By Manuel Roig-Franzia
Washington Post Staff Writer
Thursday, January 8, 2009
The image is positively retro.
Picture a sweaty brow, rolled-up sleeves, knotty forearms, calloused hands. Picture virgin land, just waiting to be transformed.
This is America on the eve of the Obama era.
He keeps telling us so. On "Meet the Press," fill-in host Tom Brokaw wants to know how quickly Barack Obama can create jobs, and the president-elect promises to move fast. After all, he says, he's met with a bunch of governors "and all of them have projects that are shovel-ready."
Announcing his energy team, Obama beams about "shovel-ready projects all across the country." Unveiling his choice for education secretary, Obama plugs his plans "to start helping states and local governments with shovel-ready projects."
So many shovels.
All of them, apparently, quite ready.
But what the heck does this mean, and where does shovel-ready come from? Ah, this requires a word detective.
We place a call to Obama's transition flack. No response.
Conclusion: not answer-ready.
The phrase doesn't appear in Merriam-Webster's online dictionary. Dictionary.com is stumped, but suggests an alternative spelling: "shovelhead." The Oxford English Dictionary, final arbiter of all word arguments that it is, offers no shovel-ready listing, either.
Could this be a made-up word? If so, who made it up, and how did it end up in the mouth of the next leader of the free world?
Deeper digging is required.
Jeff Koenig, the senior product manager for long-handled tools at the Ames True Temper company in Camp Hill, Pa., takes a call. The company calls itself America's oldest shovel manufacturer, having produced its first in 1774. It also claims to be the world's largest shovel maker, churning out between 5 million and 7 million a year.
They must know something.
Koenig calls shovels the "bread and butter" of the construction industry and suggests "everything starts and stops with the shovel." He must have heard the phrase "shovel-ready," right?
"Not at all," he says, apparently having been too busy making shovels to listen to the president-elect's news conferences.
The search continues.
Obama's election opponent and secretary of state designee, Hillary Clinton, provides a clue. She invoked the shovel during a conference call, way back in November 2007. She's talking about 40 "shovel-ready" infrastructure projects "all set to go in New York."
Two days later, she's at it again, this time up in Albany, talking about speeding dollars to "shovel-ready projects in transit and transportation."
The search continues.
And . . . bingo!
We discover shovelready.com.
The Web site says it is maintained by the Upstate New York economic development arm of National Grid, an electric utility. Art Hamlin, the company's Upstate New York economic development director, is on the horn.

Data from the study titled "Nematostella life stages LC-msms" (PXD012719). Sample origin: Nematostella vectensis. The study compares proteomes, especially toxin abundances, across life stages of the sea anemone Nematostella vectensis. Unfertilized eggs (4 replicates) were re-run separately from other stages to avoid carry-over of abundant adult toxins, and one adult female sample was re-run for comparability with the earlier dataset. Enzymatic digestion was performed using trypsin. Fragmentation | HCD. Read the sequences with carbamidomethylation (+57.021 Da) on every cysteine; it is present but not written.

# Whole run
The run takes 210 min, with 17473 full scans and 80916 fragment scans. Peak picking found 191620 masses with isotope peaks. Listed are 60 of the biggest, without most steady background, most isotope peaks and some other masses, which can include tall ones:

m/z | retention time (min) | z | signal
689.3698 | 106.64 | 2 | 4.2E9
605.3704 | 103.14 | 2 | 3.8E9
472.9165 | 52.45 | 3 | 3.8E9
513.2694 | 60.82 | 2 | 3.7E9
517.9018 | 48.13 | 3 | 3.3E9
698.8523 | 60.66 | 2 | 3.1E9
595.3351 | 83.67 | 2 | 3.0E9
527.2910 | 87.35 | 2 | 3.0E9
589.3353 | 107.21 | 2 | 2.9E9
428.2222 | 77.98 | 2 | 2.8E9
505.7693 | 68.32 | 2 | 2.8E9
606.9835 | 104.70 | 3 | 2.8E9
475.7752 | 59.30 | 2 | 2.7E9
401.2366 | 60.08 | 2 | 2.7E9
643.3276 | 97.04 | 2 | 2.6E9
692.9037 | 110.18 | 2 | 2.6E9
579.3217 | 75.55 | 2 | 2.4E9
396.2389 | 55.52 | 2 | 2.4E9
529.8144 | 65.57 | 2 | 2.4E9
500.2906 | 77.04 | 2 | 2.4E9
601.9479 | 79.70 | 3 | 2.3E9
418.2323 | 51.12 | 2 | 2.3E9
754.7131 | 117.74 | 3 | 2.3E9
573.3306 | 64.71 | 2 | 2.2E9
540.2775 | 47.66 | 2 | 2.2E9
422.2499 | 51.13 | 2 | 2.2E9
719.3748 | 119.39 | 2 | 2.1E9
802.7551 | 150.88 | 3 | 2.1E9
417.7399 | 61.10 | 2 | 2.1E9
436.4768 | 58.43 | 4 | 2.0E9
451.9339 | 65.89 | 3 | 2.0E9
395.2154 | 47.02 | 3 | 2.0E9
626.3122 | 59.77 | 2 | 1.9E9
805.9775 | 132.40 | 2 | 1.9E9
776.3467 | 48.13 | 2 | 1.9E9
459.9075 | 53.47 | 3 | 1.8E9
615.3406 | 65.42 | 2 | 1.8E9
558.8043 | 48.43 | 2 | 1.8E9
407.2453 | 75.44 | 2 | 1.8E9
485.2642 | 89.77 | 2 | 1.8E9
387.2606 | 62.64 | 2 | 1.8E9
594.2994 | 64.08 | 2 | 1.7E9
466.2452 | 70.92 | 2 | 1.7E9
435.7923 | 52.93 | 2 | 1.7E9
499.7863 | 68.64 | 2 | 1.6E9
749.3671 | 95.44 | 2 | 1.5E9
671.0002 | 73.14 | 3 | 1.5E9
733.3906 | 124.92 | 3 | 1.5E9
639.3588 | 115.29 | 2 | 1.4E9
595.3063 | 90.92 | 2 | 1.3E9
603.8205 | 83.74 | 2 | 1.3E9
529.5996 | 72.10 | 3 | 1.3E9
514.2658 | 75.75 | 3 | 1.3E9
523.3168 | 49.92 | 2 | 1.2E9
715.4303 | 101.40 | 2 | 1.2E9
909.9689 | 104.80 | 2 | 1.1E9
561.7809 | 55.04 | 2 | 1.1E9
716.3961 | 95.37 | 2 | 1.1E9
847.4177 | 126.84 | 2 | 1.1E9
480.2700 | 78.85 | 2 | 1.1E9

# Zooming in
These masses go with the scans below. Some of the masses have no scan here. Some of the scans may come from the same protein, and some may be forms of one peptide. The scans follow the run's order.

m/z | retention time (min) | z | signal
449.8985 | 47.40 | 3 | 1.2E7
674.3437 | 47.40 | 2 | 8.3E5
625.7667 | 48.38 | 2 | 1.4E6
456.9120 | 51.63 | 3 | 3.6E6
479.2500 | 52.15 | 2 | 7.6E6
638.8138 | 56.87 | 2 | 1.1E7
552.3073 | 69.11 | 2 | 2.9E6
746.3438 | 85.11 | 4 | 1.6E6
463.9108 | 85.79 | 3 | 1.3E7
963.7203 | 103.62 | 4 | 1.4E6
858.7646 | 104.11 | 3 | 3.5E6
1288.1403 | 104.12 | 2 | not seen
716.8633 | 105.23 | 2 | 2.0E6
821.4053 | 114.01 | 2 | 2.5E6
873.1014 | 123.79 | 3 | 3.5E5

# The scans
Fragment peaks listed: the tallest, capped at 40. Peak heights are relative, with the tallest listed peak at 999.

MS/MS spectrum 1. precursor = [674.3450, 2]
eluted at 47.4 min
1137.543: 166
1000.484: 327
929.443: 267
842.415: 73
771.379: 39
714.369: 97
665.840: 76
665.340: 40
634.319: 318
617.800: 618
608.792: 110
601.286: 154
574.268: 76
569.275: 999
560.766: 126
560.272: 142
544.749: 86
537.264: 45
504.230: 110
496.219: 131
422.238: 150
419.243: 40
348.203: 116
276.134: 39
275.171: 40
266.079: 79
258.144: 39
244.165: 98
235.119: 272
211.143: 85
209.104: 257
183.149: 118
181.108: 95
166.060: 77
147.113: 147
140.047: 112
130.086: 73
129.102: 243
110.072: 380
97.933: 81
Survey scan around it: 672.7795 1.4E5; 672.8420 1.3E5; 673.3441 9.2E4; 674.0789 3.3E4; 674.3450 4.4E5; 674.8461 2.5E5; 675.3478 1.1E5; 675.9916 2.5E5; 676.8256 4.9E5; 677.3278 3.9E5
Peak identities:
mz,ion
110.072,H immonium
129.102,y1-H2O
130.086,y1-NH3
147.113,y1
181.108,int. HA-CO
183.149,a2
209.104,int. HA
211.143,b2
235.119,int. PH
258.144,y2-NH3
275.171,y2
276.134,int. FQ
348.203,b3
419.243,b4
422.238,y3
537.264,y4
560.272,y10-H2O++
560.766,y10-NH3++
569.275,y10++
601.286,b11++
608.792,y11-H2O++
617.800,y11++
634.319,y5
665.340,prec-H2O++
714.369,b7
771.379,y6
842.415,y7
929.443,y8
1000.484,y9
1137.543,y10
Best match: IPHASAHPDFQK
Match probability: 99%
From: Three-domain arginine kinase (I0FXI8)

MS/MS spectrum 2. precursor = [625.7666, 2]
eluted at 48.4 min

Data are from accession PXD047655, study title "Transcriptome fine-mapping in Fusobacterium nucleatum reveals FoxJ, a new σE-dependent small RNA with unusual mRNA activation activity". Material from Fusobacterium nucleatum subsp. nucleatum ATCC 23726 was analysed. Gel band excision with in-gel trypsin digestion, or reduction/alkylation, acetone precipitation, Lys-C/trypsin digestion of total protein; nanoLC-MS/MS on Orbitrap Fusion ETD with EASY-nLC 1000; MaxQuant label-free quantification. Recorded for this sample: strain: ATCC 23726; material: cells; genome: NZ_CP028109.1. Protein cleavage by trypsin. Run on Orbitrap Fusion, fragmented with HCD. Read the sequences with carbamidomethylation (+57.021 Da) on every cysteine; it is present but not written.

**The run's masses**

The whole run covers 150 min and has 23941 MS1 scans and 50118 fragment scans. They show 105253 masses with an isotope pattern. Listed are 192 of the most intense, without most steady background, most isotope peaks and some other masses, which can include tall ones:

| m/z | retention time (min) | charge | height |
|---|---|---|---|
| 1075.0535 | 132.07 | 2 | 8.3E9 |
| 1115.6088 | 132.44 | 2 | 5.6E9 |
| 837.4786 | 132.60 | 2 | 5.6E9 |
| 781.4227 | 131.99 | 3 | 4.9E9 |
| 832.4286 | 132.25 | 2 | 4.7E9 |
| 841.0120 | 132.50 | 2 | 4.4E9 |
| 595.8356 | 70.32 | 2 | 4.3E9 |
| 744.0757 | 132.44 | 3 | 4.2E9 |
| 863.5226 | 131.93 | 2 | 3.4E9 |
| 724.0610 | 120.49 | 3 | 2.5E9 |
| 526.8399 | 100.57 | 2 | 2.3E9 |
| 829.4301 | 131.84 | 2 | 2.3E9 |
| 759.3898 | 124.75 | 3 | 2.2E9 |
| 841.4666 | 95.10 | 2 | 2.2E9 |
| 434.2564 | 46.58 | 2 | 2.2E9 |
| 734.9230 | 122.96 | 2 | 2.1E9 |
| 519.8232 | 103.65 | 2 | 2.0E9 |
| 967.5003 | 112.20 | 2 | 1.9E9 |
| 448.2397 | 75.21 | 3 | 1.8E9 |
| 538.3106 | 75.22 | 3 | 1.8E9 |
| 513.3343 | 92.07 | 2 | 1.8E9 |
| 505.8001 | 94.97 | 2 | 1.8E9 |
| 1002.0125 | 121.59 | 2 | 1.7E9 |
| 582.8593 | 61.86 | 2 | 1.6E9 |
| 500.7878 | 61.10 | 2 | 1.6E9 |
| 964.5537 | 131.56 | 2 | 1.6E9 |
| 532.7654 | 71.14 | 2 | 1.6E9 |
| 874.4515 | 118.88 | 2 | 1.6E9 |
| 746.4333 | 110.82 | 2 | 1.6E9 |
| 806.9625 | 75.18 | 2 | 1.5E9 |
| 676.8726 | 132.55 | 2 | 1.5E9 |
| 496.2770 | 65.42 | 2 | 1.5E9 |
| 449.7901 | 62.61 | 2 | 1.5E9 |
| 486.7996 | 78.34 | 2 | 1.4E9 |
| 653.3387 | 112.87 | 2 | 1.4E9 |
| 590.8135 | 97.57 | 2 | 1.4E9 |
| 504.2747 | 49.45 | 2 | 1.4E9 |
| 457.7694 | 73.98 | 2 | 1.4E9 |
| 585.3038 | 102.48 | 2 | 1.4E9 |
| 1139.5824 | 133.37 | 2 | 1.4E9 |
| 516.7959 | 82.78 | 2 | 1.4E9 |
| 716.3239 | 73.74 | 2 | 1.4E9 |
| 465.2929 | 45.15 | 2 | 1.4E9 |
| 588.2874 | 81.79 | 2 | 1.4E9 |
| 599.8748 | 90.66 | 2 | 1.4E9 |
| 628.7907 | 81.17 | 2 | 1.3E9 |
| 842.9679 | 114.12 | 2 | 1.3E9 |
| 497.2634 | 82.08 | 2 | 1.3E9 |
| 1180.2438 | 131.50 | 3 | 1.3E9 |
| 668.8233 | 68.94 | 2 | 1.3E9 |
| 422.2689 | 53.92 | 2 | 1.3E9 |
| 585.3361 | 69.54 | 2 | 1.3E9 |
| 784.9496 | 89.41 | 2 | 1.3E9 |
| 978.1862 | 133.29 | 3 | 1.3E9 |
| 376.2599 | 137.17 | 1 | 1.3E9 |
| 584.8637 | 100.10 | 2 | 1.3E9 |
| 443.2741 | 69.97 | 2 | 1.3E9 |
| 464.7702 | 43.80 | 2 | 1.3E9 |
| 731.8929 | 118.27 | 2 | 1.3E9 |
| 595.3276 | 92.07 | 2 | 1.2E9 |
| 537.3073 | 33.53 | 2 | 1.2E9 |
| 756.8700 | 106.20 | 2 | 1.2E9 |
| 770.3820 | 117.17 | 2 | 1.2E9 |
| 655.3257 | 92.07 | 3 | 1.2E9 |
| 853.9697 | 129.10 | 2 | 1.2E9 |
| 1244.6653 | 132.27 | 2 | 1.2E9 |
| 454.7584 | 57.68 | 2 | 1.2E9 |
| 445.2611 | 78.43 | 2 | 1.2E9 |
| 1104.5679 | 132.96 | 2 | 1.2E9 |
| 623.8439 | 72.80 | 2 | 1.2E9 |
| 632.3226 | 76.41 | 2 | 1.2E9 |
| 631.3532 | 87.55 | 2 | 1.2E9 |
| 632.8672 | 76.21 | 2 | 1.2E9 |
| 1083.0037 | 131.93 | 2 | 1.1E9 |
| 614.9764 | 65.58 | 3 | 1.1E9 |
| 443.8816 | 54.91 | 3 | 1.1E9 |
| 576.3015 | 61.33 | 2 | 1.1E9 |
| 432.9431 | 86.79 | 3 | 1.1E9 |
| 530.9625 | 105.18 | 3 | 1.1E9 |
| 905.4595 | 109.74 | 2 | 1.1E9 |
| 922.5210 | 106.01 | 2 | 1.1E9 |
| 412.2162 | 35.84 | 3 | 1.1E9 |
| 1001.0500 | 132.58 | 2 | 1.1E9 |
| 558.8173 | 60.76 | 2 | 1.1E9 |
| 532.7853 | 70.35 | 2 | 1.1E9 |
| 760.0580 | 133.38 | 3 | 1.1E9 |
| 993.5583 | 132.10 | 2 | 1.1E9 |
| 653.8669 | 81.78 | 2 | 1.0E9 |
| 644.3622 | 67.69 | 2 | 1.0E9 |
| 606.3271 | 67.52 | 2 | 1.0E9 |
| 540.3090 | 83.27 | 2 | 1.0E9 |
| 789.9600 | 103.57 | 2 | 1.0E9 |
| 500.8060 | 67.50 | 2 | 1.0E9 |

So, what about Obama and all this shovel-ready business?
"I laughed when I heard it on the radio this morning," Hamlin says. "It's very satisfying."
Hamlin says his company started throwing around the term back in the late 1990s. At the time, they were looking for ways to stimulate development of "brownfields," the abandoned and frequently contaminated industrial sites that were being cleaned up and made available for development.
Executives at the company, then called Niagara-Mohawk Power, figured entrepreneurs would be more likely to develop the brownfields if they knew in advance that the sites already had electrical service and gas and sewer lines, as well as preliminary environmental permits. But they needed a catchy way of saying that.
They came up with shovel-ready.
"It had a nice ring to it," Hamlin says.
Such a nice ring, in fact, that they decided to stake a claim. In 1998, the company bought the shovelready.com Internet domain name and even trademarked it.
Now, determining the exact origin of a word or phrase is an inexact science, and there's always a possibility that someone might have been using shovel-ready before Hamlin and his colleagues. But they have a pretty strong claim to the phrase's provenance.
Governors and economic development agencies use the phrase all the time now. It has even been modified -- a witness testifying at a House of Representatives hearing spoke of "shovel-readiness" in October. Since Obama's "Meet the Press" appearance, a string of governors, including Maryland's Martin O'Malley, have issued statements crowing about their shovel-ready projects.
Shovel-ready, in other words, has arrived.
Hamlin and his pals have watched all this with pride, saying "we feel it has its origins in Upstate New York."
But being a possible linguistic trend-setter hasn't made Hamlin and his colleagues get fancy.
Their phrase, he says, is nothing more than "a symbol of moving dirt."